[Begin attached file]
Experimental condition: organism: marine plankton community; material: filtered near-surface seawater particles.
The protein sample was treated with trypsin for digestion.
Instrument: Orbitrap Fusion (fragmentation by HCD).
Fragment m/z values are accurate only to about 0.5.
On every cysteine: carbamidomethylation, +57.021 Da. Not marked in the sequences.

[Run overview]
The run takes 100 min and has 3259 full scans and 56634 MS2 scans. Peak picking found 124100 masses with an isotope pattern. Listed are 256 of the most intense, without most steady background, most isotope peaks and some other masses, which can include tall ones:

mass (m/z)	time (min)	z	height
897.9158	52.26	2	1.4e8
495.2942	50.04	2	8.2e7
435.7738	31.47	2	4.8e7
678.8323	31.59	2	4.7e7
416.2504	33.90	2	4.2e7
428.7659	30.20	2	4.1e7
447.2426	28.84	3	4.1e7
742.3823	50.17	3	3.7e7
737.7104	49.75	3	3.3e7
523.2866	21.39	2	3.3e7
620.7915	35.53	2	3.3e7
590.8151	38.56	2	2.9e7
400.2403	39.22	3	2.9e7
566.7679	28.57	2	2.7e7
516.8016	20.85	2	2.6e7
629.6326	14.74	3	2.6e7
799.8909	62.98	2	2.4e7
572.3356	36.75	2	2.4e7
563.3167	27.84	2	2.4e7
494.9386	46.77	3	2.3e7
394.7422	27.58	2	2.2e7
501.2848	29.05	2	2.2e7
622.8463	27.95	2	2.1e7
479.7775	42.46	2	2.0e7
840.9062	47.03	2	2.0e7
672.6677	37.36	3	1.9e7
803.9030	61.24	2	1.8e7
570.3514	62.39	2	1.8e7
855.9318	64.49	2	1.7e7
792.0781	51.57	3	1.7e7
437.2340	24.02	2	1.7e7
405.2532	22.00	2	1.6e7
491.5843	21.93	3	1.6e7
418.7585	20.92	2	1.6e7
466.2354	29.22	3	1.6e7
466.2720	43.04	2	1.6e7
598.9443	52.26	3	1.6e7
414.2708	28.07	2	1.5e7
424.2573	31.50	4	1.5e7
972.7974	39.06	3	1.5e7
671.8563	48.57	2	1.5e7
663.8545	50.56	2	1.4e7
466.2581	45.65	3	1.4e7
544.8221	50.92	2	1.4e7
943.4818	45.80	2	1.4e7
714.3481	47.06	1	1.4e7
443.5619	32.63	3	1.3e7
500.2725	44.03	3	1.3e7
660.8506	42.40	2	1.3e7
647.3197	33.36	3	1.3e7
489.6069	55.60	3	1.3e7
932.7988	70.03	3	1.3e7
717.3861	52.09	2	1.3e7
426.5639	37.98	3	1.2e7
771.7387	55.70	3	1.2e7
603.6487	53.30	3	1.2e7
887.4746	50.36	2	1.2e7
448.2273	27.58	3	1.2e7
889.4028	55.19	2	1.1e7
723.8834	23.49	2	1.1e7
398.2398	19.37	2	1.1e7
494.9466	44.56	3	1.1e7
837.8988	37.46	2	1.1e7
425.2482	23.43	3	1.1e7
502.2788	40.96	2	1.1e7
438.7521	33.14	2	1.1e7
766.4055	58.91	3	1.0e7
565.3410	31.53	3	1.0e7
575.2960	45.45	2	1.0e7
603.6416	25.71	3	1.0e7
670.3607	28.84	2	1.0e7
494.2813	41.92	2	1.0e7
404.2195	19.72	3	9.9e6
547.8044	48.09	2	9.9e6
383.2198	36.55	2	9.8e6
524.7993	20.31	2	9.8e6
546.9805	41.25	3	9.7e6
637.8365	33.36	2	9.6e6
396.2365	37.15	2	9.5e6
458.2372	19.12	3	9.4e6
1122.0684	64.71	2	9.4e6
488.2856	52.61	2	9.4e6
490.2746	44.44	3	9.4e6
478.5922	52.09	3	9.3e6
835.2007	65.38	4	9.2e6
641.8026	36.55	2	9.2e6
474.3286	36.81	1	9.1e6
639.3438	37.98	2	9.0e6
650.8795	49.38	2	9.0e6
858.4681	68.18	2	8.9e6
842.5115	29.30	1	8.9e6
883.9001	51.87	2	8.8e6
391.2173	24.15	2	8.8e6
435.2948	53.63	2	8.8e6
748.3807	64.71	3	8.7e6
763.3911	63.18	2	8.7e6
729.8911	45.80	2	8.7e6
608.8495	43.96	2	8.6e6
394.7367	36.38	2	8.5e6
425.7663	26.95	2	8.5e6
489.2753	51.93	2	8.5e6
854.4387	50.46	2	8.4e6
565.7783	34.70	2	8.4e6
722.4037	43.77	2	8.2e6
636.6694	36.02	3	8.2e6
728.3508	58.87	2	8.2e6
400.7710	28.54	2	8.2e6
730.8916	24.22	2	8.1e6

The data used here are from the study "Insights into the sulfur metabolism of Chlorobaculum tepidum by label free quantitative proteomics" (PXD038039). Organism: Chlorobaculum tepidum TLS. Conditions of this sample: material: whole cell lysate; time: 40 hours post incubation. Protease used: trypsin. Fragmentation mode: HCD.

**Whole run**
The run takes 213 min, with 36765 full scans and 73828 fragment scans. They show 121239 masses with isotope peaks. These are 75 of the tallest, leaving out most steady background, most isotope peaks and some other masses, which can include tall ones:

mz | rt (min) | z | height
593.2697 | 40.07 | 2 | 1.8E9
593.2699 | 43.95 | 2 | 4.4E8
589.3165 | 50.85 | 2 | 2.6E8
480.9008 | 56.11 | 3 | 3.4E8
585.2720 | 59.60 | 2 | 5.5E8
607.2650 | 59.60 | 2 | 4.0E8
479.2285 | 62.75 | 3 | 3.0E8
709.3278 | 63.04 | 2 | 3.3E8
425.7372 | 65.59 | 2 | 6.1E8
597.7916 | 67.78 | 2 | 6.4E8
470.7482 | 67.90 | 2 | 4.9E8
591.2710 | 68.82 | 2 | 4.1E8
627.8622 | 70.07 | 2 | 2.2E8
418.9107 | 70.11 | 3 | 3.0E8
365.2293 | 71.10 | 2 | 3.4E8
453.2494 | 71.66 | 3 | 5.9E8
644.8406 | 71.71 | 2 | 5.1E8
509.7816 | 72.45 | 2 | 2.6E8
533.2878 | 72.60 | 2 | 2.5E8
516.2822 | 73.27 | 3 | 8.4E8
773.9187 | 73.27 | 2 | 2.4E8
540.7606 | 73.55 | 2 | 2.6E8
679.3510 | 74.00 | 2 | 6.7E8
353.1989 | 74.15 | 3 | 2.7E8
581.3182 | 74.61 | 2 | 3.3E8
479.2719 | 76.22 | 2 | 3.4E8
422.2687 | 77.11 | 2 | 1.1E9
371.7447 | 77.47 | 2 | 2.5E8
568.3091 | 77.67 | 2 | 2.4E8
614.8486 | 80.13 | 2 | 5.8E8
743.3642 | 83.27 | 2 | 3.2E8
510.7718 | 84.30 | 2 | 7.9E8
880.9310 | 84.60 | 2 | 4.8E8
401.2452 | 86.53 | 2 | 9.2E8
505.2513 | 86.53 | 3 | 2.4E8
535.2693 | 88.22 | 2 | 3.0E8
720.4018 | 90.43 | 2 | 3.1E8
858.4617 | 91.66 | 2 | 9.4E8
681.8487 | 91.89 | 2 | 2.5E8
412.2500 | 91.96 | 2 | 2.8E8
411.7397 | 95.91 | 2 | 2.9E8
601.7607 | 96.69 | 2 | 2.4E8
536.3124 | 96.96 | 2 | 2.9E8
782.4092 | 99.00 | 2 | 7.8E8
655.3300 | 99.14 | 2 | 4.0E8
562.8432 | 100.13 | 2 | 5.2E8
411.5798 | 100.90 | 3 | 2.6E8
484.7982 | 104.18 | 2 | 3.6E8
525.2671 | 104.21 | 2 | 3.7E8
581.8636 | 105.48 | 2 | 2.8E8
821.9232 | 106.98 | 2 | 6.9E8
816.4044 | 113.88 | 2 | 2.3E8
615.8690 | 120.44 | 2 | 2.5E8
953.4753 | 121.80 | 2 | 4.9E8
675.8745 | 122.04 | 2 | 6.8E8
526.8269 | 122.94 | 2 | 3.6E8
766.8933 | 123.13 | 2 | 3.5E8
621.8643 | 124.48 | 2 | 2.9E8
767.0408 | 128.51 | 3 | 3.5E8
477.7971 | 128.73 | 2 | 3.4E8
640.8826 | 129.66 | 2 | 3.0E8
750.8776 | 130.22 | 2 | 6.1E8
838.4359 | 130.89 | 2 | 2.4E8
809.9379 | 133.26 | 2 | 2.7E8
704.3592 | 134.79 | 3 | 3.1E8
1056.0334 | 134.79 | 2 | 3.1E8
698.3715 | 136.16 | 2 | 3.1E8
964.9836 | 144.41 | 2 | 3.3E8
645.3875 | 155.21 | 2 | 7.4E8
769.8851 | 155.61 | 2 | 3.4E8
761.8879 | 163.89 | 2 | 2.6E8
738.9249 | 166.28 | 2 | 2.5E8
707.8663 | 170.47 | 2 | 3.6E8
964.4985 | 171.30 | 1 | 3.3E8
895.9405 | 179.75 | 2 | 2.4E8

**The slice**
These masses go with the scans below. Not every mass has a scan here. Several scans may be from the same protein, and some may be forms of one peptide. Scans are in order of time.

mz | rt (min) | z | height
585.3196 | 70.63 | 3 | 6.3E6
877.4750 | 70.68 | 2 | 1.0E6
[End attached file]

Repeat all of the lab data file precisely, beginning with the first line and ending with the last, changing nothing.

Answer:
Experimental condition: organism: marine plankton community; material: filtered near-surface seawater particles.
The protein sample was treated with trypsin for digestion.
Instrument: Orbitrap Fusion (fragmentation by HCD).
Fragment m/z values are accurate only to about 0.5.
On every cysteine: carbamidomethylation, +57.021 Da. Not marked in the sequences.

[Run overview]
The run takes 100 min and has 3259 full scans and 56634 MS2 scans. Peak picking found 124100 masses with an isotope pattern. Listed are 256 of the most intense, without most steady background, most isotope peaks and some other masses, which can include tall ones:

mass (m/z)	time (min)	z	height
897.9158	52.26	2	1.4e8
495.2942	50.04	2	8.2e7
435.7738	31.47	2	4.8e7
678.8323	31.59	2	4.7e7
416.2504	33.90	2	4.2e7
428.7659	30.20	2	4.1e7
447.2426	28.84	3	4.1e7
742.3823	50.17	3	3.7e7
737.7104	49.75	3	3.3e7
523.2866	21.39	2	3.3e7
620.7915	35.53	2	3.3e7
590.8151	38.56	2	2.9e7
400.2403	39.22	3	2.9e7
566.7679	28.57	2	2.7e7
516.8016	20.85	2	2.6e7
629.6326	14.74	3	2.6e7
799.8909	62.98	2	2.4e7
572.3356	36.75	2	2.4e7
563.3167	27.84	2	2.4e7
494.9386	46.77	3	2.3e7
394.7422	27.58	2	2.2e7
501.2848	29.05	2	2.2e7
622.8463	27.95	2	2.1e7
479.7775	42.46	2	2.0e7
840.9062	47.03	2	2.0e7
672.6677	37.36	3	1.9e7
803.9030	61.24	2	1.8e7
570.3514	62.39	2	1.8e7
855.9318	64.49	2	1.7e7
792.0781	51.57	3	1.7e7
437.2340	24.02	2	1.7e7
405.2532	22.00	2	1.6e7
491.5843	21.93	3	1.6e7
418.7585	20.92	2	1.6e7
466.2354	29.22	3	1.6e7
466.2720	43.04	2	1.6e7
598.9443	52.26	3	1.6e7
414.2708	28.07	2	1.5e7
424.2573	31.50	4	1.5e7
972.7974	39.06	3	1.5e7
671.8563	48.57	2	1.5e7
663.8545	50.56	2	1.4e7
466.2581	45.65	3	1.4e7
544.8221	50.92	2	1.4e7
943.4818	45.80	2	1.4e7
714.3481	47.06	1	1.4e7
443.5619	32.63	3	1.3e7
500.2725	44.03	3	1.3e7
660.8506	42.40	2	1.3e7
647.3197	33.36	3	1.3e7
489.6069	55.60	3	1.3e7
932.7988	70.03	3	1.3e7
717.3861	52.09	2	1.3e7
426.5639	37.98	3	1.2e7
771.7387	55.70	3	1.2e7
603.6487	53.30	3	1.2e7
887.4746	50.36	2	1.2e7
448.2273	27.58	3	1.2e7
889.4028	55.19	2	1.1e7
723.8834	23.49	2	1.1e7
398.2398	19.37	2	1.1e7
494.9466	44.56	3	1.1e7
837.8988	37.46	2	1.1e7
425.2482	23.43	3	1.1e7
502.2788	40.96	2	1.1e7
438.7521	33.14	2	1.1e7
766.4055	58.91	3	1.0e7
565.3410	31.53	3	1.0e7
575.2960	45.45	2	1.0e7
603.6416	25.71	3	1.0e7
670.3607	28.84	2	1.0e7
494.2813	41.92	2	1.0e7
404.2195	19.72	3	9.9e6
547.8044	48.09	2	9.9e6
383.2198	36.55	2	9.8e6
524.7993	20.31	2	9.8e6
546.9805	41.25	3	9.7e6
637.8365	33.36	2	9.6e6
396.2365	37.15	2	9.5e6
458.2372	19.12	3	9.4e6
1122.0684	64.71	2	9.4e6
488.2856	52.61	2	9.4e6
490.2746	44.44	3	9.4e6
478.5922	52.09	3	9.3e6
835.2007	65.38	4	9.2e6
641.8026	36.55	2	9.2e6
474.3286	36.81	1	9.1e6
639.3438	37.98	2	9.0e6
650.8795	49.38	2	9.0e6
858.4681	68.18	2	8.9e6
842.5115	29.30	1	8.9e6
883.9001	51.87	2	8.8e6
391.2173	24.15	2	8.8e6
435.2948	53.63	2	8.8e6
748.3807	64.71	3	8.7e6
763.3911	63.18	2	8.7e6
729.8911	45.80	2	8.7e6
608.8495	43.96	2	8.6e6
394.7367	36.38	2	8.5e6
425.7663	26.95	2	8.5e6
489.2753	51.93	2	8.5e6
854.4387	50.46	2	8.4e6
565.7783	34.70	2	8.4e6
722.4037	43.77	2	8.2e6
636.6694	36.02	3	8.2e6
728.3508	58.87	2	8.2e6
400.7710	28.54	2	8.2e6
730.8916	24.22	2	8.1e6

The data used here are from the study "Insights into the sulfur metabolism of Chlorobaculum tepidum by label free quantitative proteomics" (PXD038039). Organism: Chlorobaculum tepidum TLS. Conditions of this sample: material: whole cell lysate; time: 40 hours post incubation. Protease used: trypsin. Fragmentation mode: HCD.

**Whole run**
The run takes 213 min, with 36765 full scans and 73828 fragment scans. They show 121239 masses with isotope peaks. These are 75 of the tallest, leaving out most steady background, most isotope peaks and some other masses, which can include tall ones:

mz | rt (min) | z | height
593.2697 | 40.07 | 2 | 1.8E9
593.2699 | 43.95 | 2 | 4.4E8
589.3165 | 50.85 | 2 | 2.6E8
480.9008 | 56.11 | 3 | 3.4E8
585.2720 | 59.60 | 2 | 5.5E8
607.2650 | 59.60 | 2 | 4.0E8
479.2285 | 62.75 | 3 | 3.0E8
709.3278 | 63.04 | 2 | 3.3E8
425.7372 | 65.59 | 2 | 6.1E8
597.7916 | 67.78 | 2 | 6.4E8
470.7482 | 67.90 | 2 | 4.9E8
591.2710 | 68.82 | 2 | 4.1E8
627.8622 | 70.07 | 2 | 2.2E8
418.9107 | 70.11 | 3 | 3.0E8
365.2293 | 71.10 | 2 | 3.4E8
453.2494 | 71.66 | 3 | 5.9E8
644.8406 | 71.71 | 2 | 5.1E8
509.7816 | 72.45 | 2 | 2.6E8
533.2878 | 72.60 | 2 | 2.5E8
516.2822 | 73.27 | 3 | 8.4E8
773.9187 | 73.27 | 2 | 2.4E8
540.7606 | 73.55 | 2 | 2.6E8
679.3510 | 74.00 | 2 | 6.7E8
353.1989 | 74.15 | 3 | 2.7E8
581.3182 | 74.61 | 2 | 3.3E8
479.2719 | 76.22 | 2 | 3.4E8
422.2687 | 77.11 | 2 | 1.1E9
371.7447 | 77.47 | 2 | 2.5E8
568.3091 | 77.67 | 2 | 2.4E8
614.8486 | 80.13 | 2 | 5.8E8
743.3642 | 83.27 | 2 | 3.2E8
510.7718 | 84.30 | 2 | 7.9E8
880.9310 | 84.60 | 2 | 4.8E8
401.2452 | 86.53 | 2 | 9.2E8
505.2513 | 86.53 | 3 | 2.4E8
535.2693 | 88.22 | 2 | 3.0E8
720.4018 | 90.43 | 2 | 3.1E8
858.4617 | 91.66 | 2 | 9.4E8
681.8487 | 91.89 | 2 | 2.5E8
412.2500 | 91.96 | 2 | 2.8E8
411.7397 | 95.91 | 2 | 2.9E8
601.7607 | 96.69 | 2 | 2.4E8
536.3124 | 96.96 | 2 | 2.9E8
782.4092 | 99.00 | 2 | 7.8E8
655.3300 | 99.14 | 2 | 4.0E8
562.8432 | 100.13 | 2 | 5.2E8
411.5798 | 100.90 | 3 | 2.6E8
484.7982 | 104.18 | 2 | 3.6E8
525.2671 | 104.21 | 2 | 3.7E8
581.8636 | 105.48 | 2 | 2.8E8
821.9232 | 106.98 | 2 | 6.9E8
816.4044 | 113.88 | 2 | 2.3E8
615.8690 | 120.44 | 2 | 2.5E8
953.4753 | 121.80 | 2 | 4.9E8
675.8745 | 122.04 | 2 | 6.8E8
526.8269 | 122.94 | 2 | 3.6E8
766.8933 | 123.13 | 2 | 3.5E8
621.8643 | 124.48 | 2 | 2.9E8
767.0408 | 128.51 | 3 | 3.5E8
477.7971 | 128.73 | 2 | 3.4E8
640.8826 | 129.66 | 2 | 3.0E8
750.8776 | 130.22 | 2 | 6.1E8
838.4359 | 130.89 | 2 | 2.4E8
809.9379 | 133.26 | 2 | 2.7E8
704.3592 | 134.79 | 3 | 3.1E8
1056.0334 | 134.79 | 2 | 3.1E8
698.3715 | 136.16 | 2 | 3.1E8
964.9836 | 144.41 | 2 | 3.3E8
645.3875 | 155.21 | 2 | 7.4E8
769.8851 | 155.61 | 2 | 3.4E8
761.8879 | 163.89 | 2 | 2.6E8
738.9249 | 166.28 | 2 | 2.5E8
707.8663 | 170.47 | 2 | 3.6E8
964.4985 | 171.30 | 1 | 3.3E8
895.9405 | 179.75 | 2 | 2.4E8

**The slice**
These masses go with the scans below. Not every mass has a scan here. Several scans may be from the same protein, and some may be forms of one peptide. Scans are in order of time.

mz | rt (min) | z | height
585.3196 | 70.63 | 3 | 6.3E6
877.4750 | 70.68 | 2 | 1.0E6